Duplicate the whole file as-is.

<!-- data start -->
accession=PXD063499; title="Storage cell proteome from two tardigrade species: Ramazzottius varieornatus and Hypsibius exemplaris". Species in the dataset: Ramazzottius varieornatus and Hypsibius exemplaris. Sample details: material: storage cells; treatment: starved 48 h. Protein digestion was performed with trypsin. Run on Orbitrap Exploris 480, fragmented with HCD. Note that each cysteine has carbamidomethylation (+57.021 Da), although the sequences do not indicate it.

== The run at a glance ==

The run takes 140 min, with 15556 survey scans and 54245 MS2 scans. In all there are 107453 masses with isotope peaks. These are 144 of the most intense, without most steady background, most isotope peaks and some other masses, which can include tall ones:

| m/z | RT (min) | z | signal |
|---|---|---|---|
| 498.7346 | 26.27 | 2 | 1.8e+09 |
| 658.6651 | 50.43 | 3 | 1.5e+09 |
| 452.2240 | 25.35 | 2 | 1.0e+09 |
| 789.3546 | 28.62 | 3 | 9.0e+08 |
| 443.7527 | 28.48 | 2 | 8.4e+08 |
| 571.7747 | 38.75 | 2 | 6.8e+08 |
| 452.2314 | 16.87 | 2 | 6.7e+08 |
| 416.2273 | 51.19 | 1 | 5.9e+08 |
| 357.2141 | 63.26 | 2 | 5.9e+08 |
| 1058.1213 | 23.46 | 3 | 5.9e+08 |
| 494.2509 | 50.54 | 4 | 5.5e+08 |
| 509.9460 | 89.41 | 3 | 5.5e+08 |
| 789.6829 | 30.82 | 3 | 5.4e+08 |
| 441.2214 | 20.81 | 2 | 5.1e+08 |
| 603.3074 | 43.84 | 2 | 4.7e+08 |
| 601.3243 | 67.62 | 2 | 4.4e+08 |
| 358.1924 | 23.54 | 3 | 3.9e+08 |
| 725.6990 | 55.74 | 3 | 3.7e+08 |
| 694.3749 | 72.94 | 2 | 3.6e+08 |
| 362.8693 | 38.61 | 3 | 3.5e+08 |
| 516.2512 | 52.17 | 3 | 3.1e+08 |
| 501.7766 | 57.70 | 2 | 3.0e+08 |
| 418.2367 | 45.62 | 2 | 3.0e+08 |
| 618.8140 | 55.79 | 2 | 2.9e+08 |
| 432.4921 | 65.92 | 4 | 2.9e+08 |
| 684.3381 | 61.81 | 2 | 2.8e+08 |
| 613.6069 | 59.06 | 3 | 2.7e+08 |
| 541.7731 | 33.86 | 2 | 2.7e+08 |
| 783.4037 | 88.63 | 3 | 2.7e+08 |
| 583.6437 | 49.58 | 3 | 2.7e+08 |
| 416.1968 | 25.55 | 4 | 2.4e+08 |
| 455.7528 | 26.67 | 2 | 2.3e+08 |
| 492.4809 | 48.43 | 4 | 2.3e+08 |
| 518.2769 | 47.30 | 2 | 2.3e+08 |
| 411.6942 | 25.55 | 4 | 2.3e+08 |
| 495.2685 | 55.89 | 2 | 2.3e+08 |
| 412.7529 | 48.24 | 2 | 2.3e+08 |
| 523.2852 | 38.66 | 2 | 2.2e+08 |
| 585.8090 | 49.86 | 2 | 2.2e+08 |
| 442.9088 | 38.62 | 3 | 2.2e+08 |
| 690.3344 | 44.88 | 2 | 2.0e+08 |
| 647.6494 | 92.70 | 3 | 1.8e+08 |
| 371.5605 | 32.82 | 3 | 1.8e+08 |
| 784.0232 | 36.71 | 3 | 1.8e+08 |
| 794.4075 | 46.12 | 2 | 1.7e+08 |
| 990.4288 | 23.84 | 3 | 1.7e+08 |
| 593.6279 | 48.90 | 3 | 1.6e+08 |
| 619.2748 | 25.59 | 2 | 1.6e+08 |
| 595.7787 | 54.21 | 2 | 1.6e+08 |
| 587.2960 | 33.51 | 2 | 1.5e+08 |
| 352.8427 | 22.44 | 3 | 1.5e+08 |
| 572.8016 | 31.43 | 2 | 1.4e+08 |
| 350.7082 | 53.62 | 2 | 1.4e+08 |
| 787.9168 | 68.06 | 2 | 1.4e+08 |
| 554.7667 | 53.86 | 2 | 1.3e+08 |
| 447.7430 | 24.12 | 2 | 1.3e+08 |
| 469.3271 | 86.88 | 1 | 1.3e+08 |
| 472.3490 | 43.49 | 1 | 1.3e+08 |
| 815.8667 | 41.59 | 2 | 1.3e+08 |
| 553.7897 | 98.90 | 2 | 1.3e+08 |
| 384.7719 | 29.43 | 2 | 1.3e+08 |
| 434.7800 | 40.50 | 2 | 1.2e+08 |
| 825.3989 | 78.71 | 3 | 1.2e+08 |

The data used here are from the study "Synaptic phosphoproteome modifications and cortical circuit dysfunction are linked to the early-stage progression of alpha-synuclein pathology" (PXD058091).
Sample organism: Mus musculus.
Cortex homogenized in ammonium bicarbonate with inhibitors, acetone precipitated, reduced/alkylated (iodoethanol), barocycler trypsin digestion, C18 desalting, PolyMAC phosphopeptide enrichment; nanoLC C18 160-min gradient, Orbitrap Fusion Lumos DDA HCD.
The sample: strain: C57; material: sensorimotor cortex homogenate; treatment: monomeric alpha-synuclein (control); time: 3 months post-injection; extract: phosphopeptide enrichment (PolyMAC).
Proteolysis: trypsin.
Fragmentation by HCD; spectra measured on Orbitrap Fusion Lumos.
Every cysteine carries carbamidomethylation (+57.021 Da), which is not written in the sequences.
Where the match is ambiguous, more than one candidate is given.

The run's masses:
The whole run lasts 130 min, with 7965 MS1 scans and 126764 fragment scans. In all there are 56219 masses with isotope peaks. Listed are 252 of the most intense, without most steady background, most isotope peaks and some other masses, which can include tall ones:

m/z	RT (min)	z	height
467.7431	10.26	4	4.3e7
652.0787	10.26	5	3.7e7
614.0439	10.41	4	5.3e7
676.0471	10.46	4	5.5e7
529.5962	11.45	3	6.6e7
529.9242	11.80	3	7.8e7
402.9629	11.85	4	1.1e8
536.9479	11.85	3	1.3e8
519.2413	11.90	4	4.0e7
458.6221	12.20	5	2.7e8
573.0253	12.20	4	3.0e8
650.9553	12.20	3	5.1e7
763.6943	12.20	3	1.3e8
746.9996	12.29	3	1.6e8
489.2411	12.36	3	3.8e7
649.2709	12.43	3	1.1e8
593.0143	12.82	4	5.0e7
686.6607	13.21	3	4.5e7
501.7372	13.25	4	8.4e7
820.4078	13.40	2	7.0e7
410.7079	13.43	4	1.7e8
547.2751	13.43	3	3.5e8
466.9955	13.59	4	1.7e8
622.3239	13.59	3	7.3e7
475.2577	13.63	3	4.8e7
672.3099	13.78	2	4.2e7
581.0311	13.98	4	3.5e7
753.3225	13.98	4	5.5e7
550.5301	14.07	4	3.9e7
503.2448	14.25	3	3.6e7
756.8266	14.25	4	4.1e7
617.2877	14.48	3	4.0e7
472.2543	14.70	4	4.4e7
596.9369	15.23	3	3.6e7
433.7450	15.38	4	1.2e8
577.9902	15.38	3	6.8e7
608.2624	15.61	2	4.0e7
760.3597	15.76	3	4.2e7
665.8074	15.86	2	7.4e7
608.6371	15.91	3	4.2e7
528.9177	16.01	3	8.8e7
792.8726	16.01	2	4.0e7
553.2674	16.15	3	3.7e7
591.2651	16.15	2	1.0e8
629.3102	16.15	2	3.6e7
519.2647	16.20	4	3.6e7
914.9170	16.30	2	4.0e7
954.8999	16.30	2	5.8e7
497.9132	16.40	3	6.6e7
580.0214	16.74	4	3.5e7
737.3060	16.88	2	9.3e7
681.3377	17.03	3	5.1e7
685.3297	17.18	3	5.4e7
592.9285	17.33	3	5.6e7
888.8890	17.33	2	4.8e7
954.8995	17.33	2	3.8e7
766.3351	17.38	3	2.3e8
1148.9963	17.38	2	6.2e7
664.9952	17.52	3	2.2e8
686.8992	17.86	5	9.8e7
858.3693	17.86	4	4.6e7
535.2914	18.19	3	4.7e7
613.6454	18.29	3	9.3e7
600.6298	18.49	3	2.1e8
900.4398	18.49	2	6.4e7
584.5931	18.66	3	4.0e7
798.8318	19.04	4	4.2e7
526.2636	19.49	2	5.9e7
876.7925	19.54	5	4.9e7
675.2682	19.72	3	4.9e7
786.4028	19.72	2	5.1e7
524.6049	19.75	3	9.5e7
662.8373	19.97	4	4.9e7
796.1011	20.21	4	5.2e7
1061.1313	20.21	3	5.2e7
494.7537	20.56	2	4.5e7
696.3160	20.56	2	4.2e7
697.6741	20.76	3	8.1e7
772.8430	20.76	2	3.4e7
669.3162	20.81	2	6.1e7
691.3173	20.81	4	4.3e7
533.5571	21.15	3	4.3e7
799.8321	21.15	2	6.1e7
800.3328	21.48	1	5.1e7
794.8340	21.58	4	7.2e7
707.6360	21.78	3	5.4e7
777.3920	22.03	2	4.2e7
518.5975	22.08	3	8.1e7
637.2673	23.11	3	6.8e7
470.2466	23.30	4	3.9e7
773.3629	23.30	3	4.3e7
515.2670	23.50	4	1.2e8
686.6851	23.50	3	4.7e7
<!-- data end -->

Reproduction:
accession=PXD063499; title="Storage cell proteome from two tardigrade species: Ramazzottius varieornatus and Hypsibius exemplaris". Species in the dataset: Ramazzottius varieornatus and Hypsibius exemplaris. Sample details: material: storage cells; treatment: starved 48 h. Protein digestion was performed with trypsin. Run on Orbitrap Exploris 480, fragmented with HCD. Note that each cysteine has carbamidomethylation (+57.021 Da), although the sequences do not indicate it.

== The run at a glance ==

The run takes 140 min, with 15556 survey scans and 54245 MS2 scans. In all there are 107453 masses with isotope peaks. These are 144 of the most intense, without most steady background, most isotope peaks and some other masses, which can include tall ones:

| m/z | RT (min) | z | signal |
|---|---|---|---|
| 498.7346 | 26.27 | 2 | 1.8e+09 |
| 658.6651 | 50.43 | 3 | 1.5e+09 |
| 452.2240 | 25.35 | 2 | 1.0e+09 |
| 789.3546 | 28.62 | 3 | 9.0e+08 |
| 443.7527 | 28.48 | 2 | 8.4e+08 |
| 571.7747 | 38.75 | 2 | 6.8e+08 |
| 452.2314 | 16.87 | 2 | 6.7e+08 |
| 416.2273 | 51.19 | 1 | 5.9e+08 |
| 357.2141 | 63.26 | 2 | 5.9e+08 |
| 1058.1213 | 23.46 | 3 | 5.9e+08 |
| 494.2509 | 50.54 | 4 | 5.5e+08 |
| 509.9460 | 89.41 | 3 | 5.5e+08 |
| 789.6829 | 30.82 | 3 | 5.4e+08 |
| 441.2214 | 20.81 | 2 | 5.1e+08 |
| 603.3074 | 43.84 | 2 | 4.7e+08 |
| 601.3243 | 67.62 | 2 | 4.4e+08 |
| 358.1924 | 23.54 | 3 | 3.9e+08 |
| 725.6990 | 55.74 | 3 | 3.7e+08 |
| 694.3749 | 72.94 | 2 | 3.6e+08 |
| 362.8693 | 38.61 | 3 | 3.5e+08 |
| 516.2512 | 52.17 | 3 | 3.1e+08 |
| 501.7766 | 57.70 | 2 | 3.0e+08 |
| 418.2367 | 45.62 | 2 | 3.0e+08 |
| 618.8140 | 55.79 | 2 | 2.9e+08 |
| 432.4921 | 65.92 | 4 | 2.9e+08 |
| 684.3381 | 61.81 | 2 | 2.8e+08 |
| 613.6069 | 59.06 | 3 | 2.7e+08 |
| 541.7731 | 33.86 | 2 | 2.7e+08 |
| 783.4037 | 88.63 | 3 | 2.7e+08 |
| 583.6437 | 49.58 | 3 | 2.7e+08 |
| 416.1968 | 25.55 | 4 | 2.4e+08 |
| 455.7528 | 26.67 | 2 | 2.3e+08 |
| 492.4809 | 48.43 | 4 | 2.3e+08 |
| 518.2769 | 47.30 | 2 | 2.3e+08 |
| 411.6942 | 25.55 | 4 | 2.3e+08 |
| 495.2685 | 55.89 | 2 | 2.3e+08 |
| 412.7529 | 48.24 | 2 | 2.3e+08 |
| 523.2852 | 38.66 | 2 | 2.2e+08 |
| 585.8090 | 49.86 | 2 | 2.2e+08 |
| 442.9088 | 38.62 | 3 | 2.2e+08 |
| 690.3344 | 44.88 | 2 | 2.0e+08 |
| 647.6494 | 92.70 | 3 | 1.8e+08 |
| 371.5605 | 32.82 | 3 | 1.8e+08 |
| 784.0232 | 36.71 | 3 | 1.8e+08 |
| 794.4075 | 46.12 | 2 | 1.7e+08 |
| 990.4288 | 23.84 | 3 | 1.7e+08 |
| 593.6279 | 48.90 | 3 | 1.6e+08 |
| 619.2748 | 25.59 | 2 | 1.6e+08 |
| 595.7787 | 54.21 | 2 | 1.6e+08 |
| 587.2960 | 33.51 | 2 | 1.5e+08 |
| 352.8427 | 22.44 | 3 | 1.5e+08 |
| 572.8016 | 31.43 | 2 | 1.4e+08 |
| 350.7082 | 53.62 | 2 | 1.4e+08 |
| 787.9168 | 68.06 | 2 | 1.4e+08 |
| 554.7667 | 53.86 | 2 | 1.3e+08 |
| 447.7430 | 24.12 | 2 | 1.3e+08 |
| 469.3271 | 86.88 | 1 | 1.3e+08 |
| 472.3490 | 43.49 | 1 | 1.3e+08 |
| 815.8667 | 41.59 | 2 | 1.3e+08 |
| 553.7897 | 98.90 | 2 | 1.3e+08 |
| 384.7719 | 29.43 | 2 | 1.3e+08 |
| 434.7800 | 40.50 | 2 | 1.2e+08 |
| 825.3989 | 78.71 | 3 | 1.2e+08 |

The data used here are from the study "Synaptic phosphoproteome modifications and cortical circuit dysfunction are linked to the early-stage progression of alpha-synuclein pathology" (PXD058091).
Sample organism: Mus musculus.
Cortex homogenized in ammonium bicarbonate with inhibitors, acetone precipitated, reduced/alkylated (iodoethanol), barocycler trypsin digestion, C18 desalting, PolyMAC phosphopeptide enrichment; nanoLC C18 160-min gradient, Orbitrap Fusion Lumos DDA HCD.
The sample: strain: C57; material: sensorimotor cortex homogenate; treatment: monomeric alpha-synuclein (control); time: 3 months post-injection; extract: phosphopeptide enrichment (PolyMAC).
Proteolysis: trypsin.
Fragmentation by HCD; spectra measured on Orbitrap Fusion Lumos.
Every cysteine carries carbamidomethylation (+57.021 Da), which is not written in the sequences.
Where the match is ambiguous, more than one candidate is given.

The run's masses:
The whole run lasts 130 min, with 7965 MS1 scans and 126764 fragment scans. In all there are 56219 masses with isotope peaks. Listed are 252 of the most intense, without most steady background, most isotope peaks and some other masses, which can include tall ones:

m/z	RT (min)	z	height
467.7431	10.26	4	4.3e7
652.0787	10.26	5	3.7e7
614.0439	10.41	4	5.3e7
676.0471	10.46	4	5.5e7
529.5962	11.45	3	6.6e7
529.9242	11.80	3	7.8e7
402.9629	11.85	4	1.1e8
536.9479	11.85	3	1.3e8
519.2413	11.90	4	4.0e7
458.6221	12.20	5	2.7e8
573.0253	12.20	4	3.0e8
650.9553	12.20	3	5.1e7
763.6943	12.20	3	1.3e8
746.9996	12.29	3	1.6e8
489.2411	12.36	3	3.8e7
649.2709	12.43	3	1.1e8
593.0143	12.82	4	5.0e7
686.6607	13.21	3	4.5e7
501.7372	13.25	4	8.4e7
820.4078	13.40	2	7.0e7
410.7079	13.43	4	1.7e8
547.2751	13.43	3	3.5e8
466.9955	13.59	4	1.7e8
622.3239	13.59	3	7.3e7
475.2577	13.63	3	4.8e7
672.3099	13.78	2	4.2e7
581.0311	13.98	4	3.5e7
753.3225	13.98	4	5.5e7
550.5301	14.07	4	3.9e7
503.2448	14.25	3	3.6e7
756.8266	14.25	4	4.1e7
617.2877	14.48	3	4.0e7
472.2543	14.70	4	4.4e7
596.9369	15.23	3	3.6e7
433.7450	15.38	4	1.2e8
577.9902	15.38	3	6.8e7
608.2624	15.61	2	4.0e7
760.3597	15.76	3	4.2e7
665.8074	15.86	2	7.4e7
608.6371	15.91	3	4.2e7
528.9177	16.01	3	8.8e7
792.8726	16.01	2	4.0e7
553.2674	16.15	3	3.7e7
591.2651	16.15	2	1.0e8
629.3102	16.15	2	3.6e7
519.2647	16.20	4	3.6e7
914.9170	16.30	2	4.0e7
954.8999	16.30	2	5.8e7
497.9132	16.40	3	6.6e7
580.0214	16.74	4	3.5e7
737.3060	16.88	2	9.3e7
681.3377	17.03	3	5.1e7
685.3297	17.18	3	5.4e7
592.9285	17.33	3	5.6e7
888.8890	17.33	2	4.8e7
954.8995	17.33	2	3.8e7
766.3351	17.38	3	2.3e8
1148.9963	17.38	2	6.2e7
664.9952	17.52	3	2.2e8
686.8992	17.86	5	9.8e7
858.3693	17.86	4	4.6e7
535.2914	18.19	3	4.7e7
613.6454	18.29	3	9.3e7
600.6298	18.49	3	2.1e8
900.4398	18.49	2	6.4e7
584.5931	18.66	3	4.0e7
798.8318	19.04	4	4.2e7
526.2636	19.49	2	5.9e7
876.7925	19.54	5	4.9e7
675.2682	19.72	3	4.9e7
786.4028	19.72	2	5.1e7
524.6049	19.75	3	9.5e7
662.8373	19.97	4	4.9e7
796.1011	20.21	4	5.2e7
1061.1313	20.21	3	5.2e7
494.7537	20.56	2	4.5e7
696.3160	20.56	2	4.2e7
697.6741	20.76	3	8.1e7
772.8430	20.76	2	3.4e7
669.3162	20.81	2	6.1e7
691.3173	20.81	4	4.3e7
533.5571	21.15	3	4.3e7
799.8321	21.15	2	6.1e7
800.3328	21.48	1	5.1e7
794.8340	21.58	4	7.2e7
707.6360	21.78	3	5.4e7
777.3920	22.03	2	4.2e7
518.5975	22.08	3	8.1e7
637.2673	23.11	3	6.8e7
470.2466	23.30	4	3.9e7
773.3629	23.30	3	4.3e7
515.2670	23.50	4	1.2e8
686.6851	23.50	3	4.7e7